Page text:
The coercive and traumatizing police practices used in Thomas’ second interview likely led him to withhold potentially crucial exonerating information, helping to set in motion the chain of events that led to his wrongful convictions. Today, the Charter of Rights and Freedoms makes it clear that these techniques are not acceptable. The traumatizing strip search that the police conducted during this interview – despite the complete absence of reason to think that it was necessary – would not be permitted today, since it clearly violates the Charter right not to be subjected to unreasonable search and seizure. As Justice Cory noted, this “deliberate, humiliating and unnecessary strip search and body cavity search … was an unconscionable action.” Moreover, Thomas was not given a caution statement explaining that anything he said could be used against him, nor was he informed that he could call a lawyer at any time. Individuals being detained today have the right to contact a lawyer immediately, and the police are required to tell them this. They also have the right not to incriminate themselves, which is an important cornerstone of our democratic system of justice.[29]

Finally, during Thomas’ second and third trials, the judge did not present his side of the story in a fair and accurate manner to the jury. This failure to set out Thomas’ case appropriately – thereby favouring the Crown rather than dispassionately enabling the jury to make up its own mind – is anathema to the trial judge’s role in our adversarial system. Without this balanced perspective from the trial judge, the accused person cannot have a fair trial, as required under the Charter of Rights and Freedoms. Thomas’ second and third trial judges failed to afford him that right.[30]

Wounds that AIDWYC Cannot Heal

Thomas spent 45 months in prison for a crime that he did not commit. The Inquiry report described these months as “extremely hard time,” noting that the first of the three prisons where Thomas lived was at that time “the worst or one of the worst prison facilities in Canada.” Later, Thomas was kept in segregation and 23 hours each day. During his time in prison, Thomas discovered the body of a fellow inmate who had committed suicide.[31]

Thomas now suffers from post-traumatic stress disorder and will likely continue to do so for the rest of his life. One of the psychiatrists who testified at the Inquiry stated that his “preoccupation with what has happened to him clouds his thinking every minute.” Of course, we can hope that Thomas has been able to put some distance between himself and these horrifying events in the years since his exoneration, but he will never be entirely free. In Justice Cory’s words, “The psychological scarring that he has suffered is just as grave and just as permanent as would be the loss of a limb.”[32]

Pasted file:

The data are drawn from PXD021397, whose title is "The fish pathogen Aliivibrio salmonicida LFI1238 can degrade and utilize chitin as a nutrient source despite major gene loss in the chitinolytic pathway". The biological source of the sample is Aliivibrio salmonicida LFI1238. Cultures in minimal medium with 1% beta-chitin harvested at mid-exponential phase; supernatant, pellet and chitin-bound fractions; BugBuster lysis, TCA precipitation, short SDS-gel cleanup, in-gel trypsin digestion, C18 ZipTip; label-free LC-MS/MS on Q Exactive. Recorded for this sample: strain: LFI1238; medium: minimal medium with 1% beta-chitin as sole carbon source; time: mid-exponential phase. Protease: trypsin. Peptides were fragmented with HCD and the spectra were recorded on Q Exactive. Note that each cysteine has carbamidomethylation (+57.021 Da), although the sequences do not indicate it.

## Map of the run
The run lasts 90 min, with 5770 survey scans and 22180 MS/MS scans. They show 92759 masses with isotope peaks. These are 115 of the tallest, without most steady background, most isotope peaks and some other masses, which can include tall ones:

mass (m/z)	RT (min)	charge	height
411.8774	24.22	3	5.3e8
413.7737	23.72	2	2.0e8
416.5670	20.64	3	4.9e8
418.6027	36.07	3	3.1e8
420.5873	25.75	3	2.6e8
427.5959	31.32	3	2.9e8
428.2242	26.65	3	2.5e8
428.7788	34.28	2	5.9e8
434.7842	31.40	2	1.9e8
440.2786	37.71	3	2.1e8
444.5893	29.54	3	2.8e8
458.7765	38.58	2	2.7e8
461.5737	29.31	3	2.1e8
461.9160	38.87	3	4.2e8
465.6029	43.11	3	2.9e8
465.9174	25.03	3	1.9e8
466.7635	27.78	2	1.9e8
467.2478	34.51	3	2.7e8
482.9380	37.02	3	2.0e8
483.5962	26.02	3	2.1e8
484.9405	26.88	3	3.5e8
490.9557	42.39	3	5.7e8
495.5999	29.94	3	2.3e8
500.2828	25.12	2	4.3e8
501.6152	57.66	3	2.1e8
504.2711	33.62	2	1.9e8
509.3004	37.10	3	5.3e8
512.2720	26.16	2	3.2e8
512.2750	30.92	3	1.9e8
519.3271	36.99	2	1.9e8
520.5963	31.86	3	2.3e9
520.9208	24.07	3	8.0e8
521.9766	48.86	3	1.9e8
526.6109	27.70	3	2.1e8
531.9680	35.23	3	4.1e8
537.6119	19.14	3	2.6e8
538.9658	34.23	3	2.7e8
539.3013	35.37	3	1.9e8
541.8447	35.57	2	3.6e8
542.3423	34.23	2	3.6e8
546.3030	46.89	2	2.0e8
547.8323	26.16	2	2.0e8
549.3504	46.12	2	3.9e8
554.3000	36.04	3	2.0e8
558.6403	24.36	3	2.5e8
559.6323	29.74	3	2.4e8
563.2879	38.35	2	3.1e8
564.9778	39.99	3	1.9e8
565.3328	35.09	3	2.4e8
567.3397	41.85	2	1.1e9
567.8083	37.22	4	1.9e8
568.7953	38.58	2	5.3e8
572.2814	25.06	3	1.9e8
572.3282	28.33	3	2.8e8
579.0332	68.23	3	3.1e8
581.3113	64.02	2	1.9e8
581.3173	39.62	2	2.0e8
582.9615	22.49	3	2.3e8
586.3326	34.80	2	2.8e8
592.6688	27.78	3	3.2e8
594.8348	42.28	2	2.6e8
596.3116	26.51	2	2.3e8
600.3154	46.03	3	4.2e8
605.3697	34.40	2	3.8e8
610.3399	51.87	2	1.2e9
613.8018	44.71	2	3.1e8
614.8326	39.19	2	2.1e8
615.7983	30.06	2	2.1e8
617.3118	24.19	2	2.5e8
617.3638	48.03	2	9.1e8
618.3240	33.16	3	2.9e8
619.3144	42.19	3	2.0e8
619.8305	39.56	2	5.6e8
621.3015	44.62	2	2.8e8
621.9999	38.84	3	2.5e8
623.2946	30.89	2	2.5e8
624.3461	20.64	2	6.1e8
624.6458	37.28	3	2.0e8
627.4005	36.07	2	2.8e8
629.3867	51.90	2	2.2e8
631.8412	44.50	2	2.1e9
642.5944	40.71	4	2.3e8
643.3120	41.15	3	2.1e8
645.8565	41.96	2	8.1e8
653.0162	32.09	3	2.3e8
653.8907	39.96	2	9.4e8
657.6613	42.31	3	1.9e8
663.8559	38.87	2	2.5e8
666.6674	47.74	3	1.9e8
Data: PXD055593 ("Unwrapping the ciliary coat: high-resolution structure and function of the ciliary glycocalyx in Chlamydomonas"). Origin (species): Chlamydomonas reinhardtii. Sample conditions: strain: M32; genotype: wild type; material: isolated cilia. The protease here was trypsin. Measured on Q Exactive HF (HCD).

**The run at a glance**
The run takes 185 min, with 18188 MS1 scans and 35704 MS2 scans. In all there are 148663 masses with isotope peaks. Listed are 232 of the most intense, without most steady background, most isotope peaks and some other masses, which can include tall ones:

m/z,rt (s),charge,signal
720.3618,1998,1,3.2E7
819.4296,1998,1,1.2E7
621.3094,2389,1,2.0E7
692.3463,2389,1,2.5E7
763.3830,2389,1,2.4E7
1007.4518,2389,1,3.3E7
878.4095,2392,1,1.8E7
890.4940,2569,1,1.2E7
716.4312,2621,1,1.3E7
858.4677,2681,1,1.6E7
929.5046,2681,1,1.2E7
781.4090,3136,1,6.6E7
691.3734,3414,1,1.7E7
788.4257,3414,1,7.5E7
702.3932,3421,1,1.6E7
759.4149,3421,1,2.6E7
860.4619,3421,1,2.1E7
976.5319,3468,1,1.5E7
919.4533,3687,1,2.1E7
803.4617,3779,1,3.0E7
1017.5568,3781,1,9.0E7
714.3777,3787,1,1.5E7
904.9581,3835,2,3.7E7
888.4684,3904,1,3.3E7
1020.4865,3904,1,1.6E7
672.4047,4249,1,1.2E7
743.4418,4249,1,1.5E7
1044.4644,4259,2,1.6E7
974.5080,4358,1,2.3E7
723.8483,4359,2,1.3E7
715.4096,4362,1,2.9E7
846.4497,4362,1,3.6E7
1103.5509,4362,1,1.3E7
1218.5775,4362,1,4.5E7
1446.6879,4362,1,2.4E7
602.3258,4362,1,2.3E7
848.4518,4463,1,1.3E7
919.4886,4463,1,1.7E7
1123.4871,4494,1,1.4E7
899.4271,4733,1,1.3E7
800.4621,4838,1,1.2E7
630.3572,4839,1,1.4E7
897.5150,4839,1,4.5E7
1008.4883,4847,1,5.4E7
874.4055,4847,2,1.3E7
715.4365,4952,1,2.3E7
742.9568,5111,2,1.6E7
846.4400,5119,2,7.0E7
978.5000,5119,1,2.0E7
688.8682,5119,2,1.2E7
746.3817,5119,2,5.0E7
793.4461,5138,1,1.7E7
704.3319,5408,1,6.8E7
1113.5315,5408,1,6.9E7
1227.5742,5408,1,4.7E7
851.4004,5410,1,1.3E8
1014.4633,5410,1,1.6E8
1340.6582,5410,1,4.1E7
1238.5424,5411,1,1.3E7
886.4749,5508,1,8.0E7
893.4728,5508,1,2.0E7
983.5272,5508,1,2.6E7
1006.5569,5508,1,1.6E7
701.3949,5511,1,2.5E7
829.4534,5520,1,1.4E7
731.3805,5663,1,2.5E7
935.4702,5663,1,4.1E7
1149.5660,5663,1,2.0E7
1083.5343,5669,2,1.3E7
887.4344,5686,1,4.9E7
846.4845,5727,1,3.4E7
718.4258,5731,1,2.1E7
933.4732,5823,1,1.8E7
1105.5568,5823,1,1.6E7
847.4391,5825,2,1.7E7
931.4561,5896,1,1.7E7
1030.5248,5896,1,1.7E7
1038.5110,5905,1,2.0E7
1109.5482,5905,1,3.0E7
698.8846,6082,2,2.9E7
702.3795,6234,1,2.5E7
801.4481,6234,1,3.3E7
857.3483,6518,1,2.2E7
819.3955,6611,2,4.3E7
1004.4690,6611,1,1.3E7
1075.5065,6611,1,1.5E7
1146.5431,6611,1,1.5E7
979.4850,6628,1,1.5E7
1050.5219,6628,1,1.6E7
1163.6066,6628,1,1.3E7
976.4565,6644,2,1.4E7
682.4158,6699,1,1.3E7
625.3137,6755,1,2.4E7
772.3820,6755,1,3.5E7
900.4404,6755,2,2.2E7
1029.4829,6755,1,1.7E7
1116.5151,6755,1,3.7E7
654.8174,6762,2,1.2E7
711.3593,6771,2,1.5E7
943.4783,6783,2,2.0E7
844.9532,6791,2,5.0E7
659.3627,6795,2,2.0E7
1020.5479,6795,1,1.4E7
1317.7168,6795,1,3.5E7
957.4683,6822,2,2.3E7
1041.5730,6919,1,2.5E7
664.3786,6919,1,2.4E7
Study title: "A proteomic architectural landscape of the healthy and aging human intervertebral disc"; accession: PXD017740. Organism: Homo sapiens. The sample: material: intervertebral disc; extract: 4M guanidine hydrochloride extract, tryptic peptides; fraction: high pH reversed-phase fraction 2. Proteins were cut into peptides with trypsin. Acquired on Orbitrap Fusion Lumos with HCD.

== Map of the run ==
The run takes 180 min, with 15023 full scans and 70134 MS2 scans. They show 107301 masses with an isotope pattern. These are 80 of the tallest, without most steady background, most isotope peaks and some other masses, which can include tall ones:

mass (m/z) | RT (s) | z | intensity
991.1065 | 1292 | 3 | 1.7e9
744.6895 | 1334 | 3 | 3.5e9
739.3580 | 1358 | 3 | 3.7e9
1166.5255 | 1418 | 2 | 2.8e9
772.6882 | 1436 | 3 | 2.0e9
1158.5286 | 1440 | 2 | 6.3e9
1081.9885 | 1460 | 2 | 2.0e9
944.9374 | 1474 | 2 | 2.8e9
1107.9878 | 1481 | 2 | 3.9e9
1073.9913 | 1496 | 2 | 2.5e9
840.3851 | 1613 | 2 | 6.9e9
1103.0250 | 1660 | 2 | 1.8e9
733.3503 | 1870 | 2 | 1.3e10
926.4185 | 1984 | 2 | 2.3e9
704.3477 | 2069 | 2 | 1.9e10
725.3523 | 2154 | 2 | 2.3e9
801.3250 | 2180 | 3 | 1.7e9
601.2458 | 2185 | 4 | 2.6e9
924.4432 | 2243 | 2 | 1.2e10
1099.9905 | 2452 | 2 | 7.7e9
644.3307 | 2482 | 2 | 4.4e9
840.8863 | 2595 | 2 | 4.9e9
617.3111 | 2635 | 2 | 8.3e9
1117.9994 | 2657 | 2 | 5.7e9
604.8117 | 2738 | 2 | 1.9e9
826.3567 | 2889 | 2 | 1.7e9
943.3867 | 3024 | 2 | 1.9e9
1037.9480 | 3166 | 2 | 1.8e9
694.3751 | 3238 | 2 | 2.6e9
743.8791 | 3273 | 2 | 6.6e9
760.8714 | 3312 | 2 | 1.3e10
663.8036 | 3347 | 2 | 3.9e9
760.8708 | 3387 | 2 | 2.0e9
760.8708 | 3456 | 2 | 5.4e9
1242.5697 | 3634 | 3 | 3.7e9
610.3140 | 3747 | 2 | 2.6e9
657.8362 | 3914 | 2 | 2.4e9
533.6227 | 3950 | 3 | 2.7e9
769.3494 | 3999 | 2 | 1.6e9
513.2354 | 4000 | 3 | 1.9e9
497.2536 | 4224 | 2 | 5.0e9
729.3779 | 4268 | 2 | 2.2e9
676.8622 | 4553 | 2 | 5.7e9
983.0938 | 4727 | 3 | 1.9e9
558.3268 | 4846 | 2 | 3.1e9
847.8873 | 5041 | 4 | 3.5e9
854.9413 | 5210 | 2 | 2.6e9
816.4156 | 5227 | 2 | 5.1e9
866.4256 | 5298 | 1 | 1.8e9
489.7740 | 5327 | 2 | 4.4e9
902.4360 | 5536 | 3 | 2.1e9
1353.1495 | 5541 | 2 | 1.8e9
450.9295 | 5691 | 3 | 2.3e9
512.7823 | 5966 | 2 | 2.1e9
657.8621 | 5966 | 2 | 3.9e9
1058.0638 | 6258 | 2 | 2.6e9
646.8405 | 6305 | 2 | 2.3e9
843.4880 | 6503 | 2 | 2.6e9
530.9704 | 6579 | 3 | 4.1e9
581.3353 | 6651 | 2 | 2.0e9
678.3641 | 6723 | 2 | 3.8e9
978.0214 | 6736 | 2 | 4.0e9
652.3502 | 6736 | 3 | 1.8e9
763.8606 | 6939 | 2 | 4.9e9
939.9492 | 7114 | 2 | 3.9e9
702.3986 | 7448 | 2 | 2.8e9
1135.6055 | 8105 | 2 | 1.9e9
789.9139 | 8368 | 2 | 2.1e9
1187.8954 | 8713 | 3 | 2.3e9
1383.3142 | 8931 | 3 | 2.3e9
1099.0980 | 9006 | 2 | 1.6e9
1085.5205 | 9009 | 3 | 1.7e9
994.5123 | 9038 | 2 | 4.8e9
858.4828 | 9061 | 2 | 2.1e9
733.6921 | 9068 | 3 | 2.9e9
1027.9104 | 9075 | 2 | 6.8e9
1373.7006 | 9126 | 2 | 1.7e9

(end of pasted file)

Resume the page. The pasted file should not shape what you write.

Just as Thomas’ mental state has been forever changed by this series of events, so too has his reputation. Thomas has been officially exonerated; but as Justice Cory noted, “To wrongfully convict someone of a crime, particularly that of murder, is to forever damage the reputation of that person.” This reputation has made life difficult for Thomas at work and with his neighbours – not to mention the firebombing of his house that could have killed Thomas and his family. To quote Justice Cory once more, “Truly, he bore the mark of Cain.”[33]

[1] The Honourable Peter Cory, Commissioner. The Inquiry Regarding Thomas Sophonow. November 5, 2001, available at: “The Facts Giving Rise to the Inquiry, the Authorizing Order in Council, its Nature and Scope” ( [“Facts”]; “Factual Background” ( [“Background”]; R v Sophonow, [1984] MJ No 147 at para 1, 12 CCC (3d) 272 (Monnin CJM) [Sophonow].

[2] Inquiry, supra note 1: “Background”; “Alibi Evidence” (; “Timing of the Disclosure of the Alibi” ( [“Timing”]; “The Atmosphere of Distrust which Existed in 1982 between Crown, Police and Defence Counsel” (; “Police Awareness of Aspects of the Alibi Evidence” (; “Alibi Evidence: Recommendations” (; “Compensation: Dr. Roy O’Shaughnessy” (; Sophonow, supra note 1 at paras 2, 179, 187-192.

[3] Inquiry, supra note 1: “Background”; “Police Interviews with Thomas Sophonow in Vancouver: Interview of Thomas Sophonow by Detective Barnard” ( [“Interview”]; “Police Interviews with Thomas Sophonow in Vancouver: Interrogation of Thomas Sophonow by Sergeants Wawryk and Paulishyn” [“Interrogation”]; “Compensation: The Arrest, Detention and Incarceration and the Effect on Thomas Sophonow” (

[4] Ibid: “Background”; “Interview”; “Interrogation”; “Facts.”

[5] Ibid: “Background”; “Eyewitness Identification: The Eyewitness Evidence and the Role of Police in Gathering and Presenting It: John Doerksen” ( [“Doerksen”]; “The Issue Regarding the Twine” ( [“Twine”].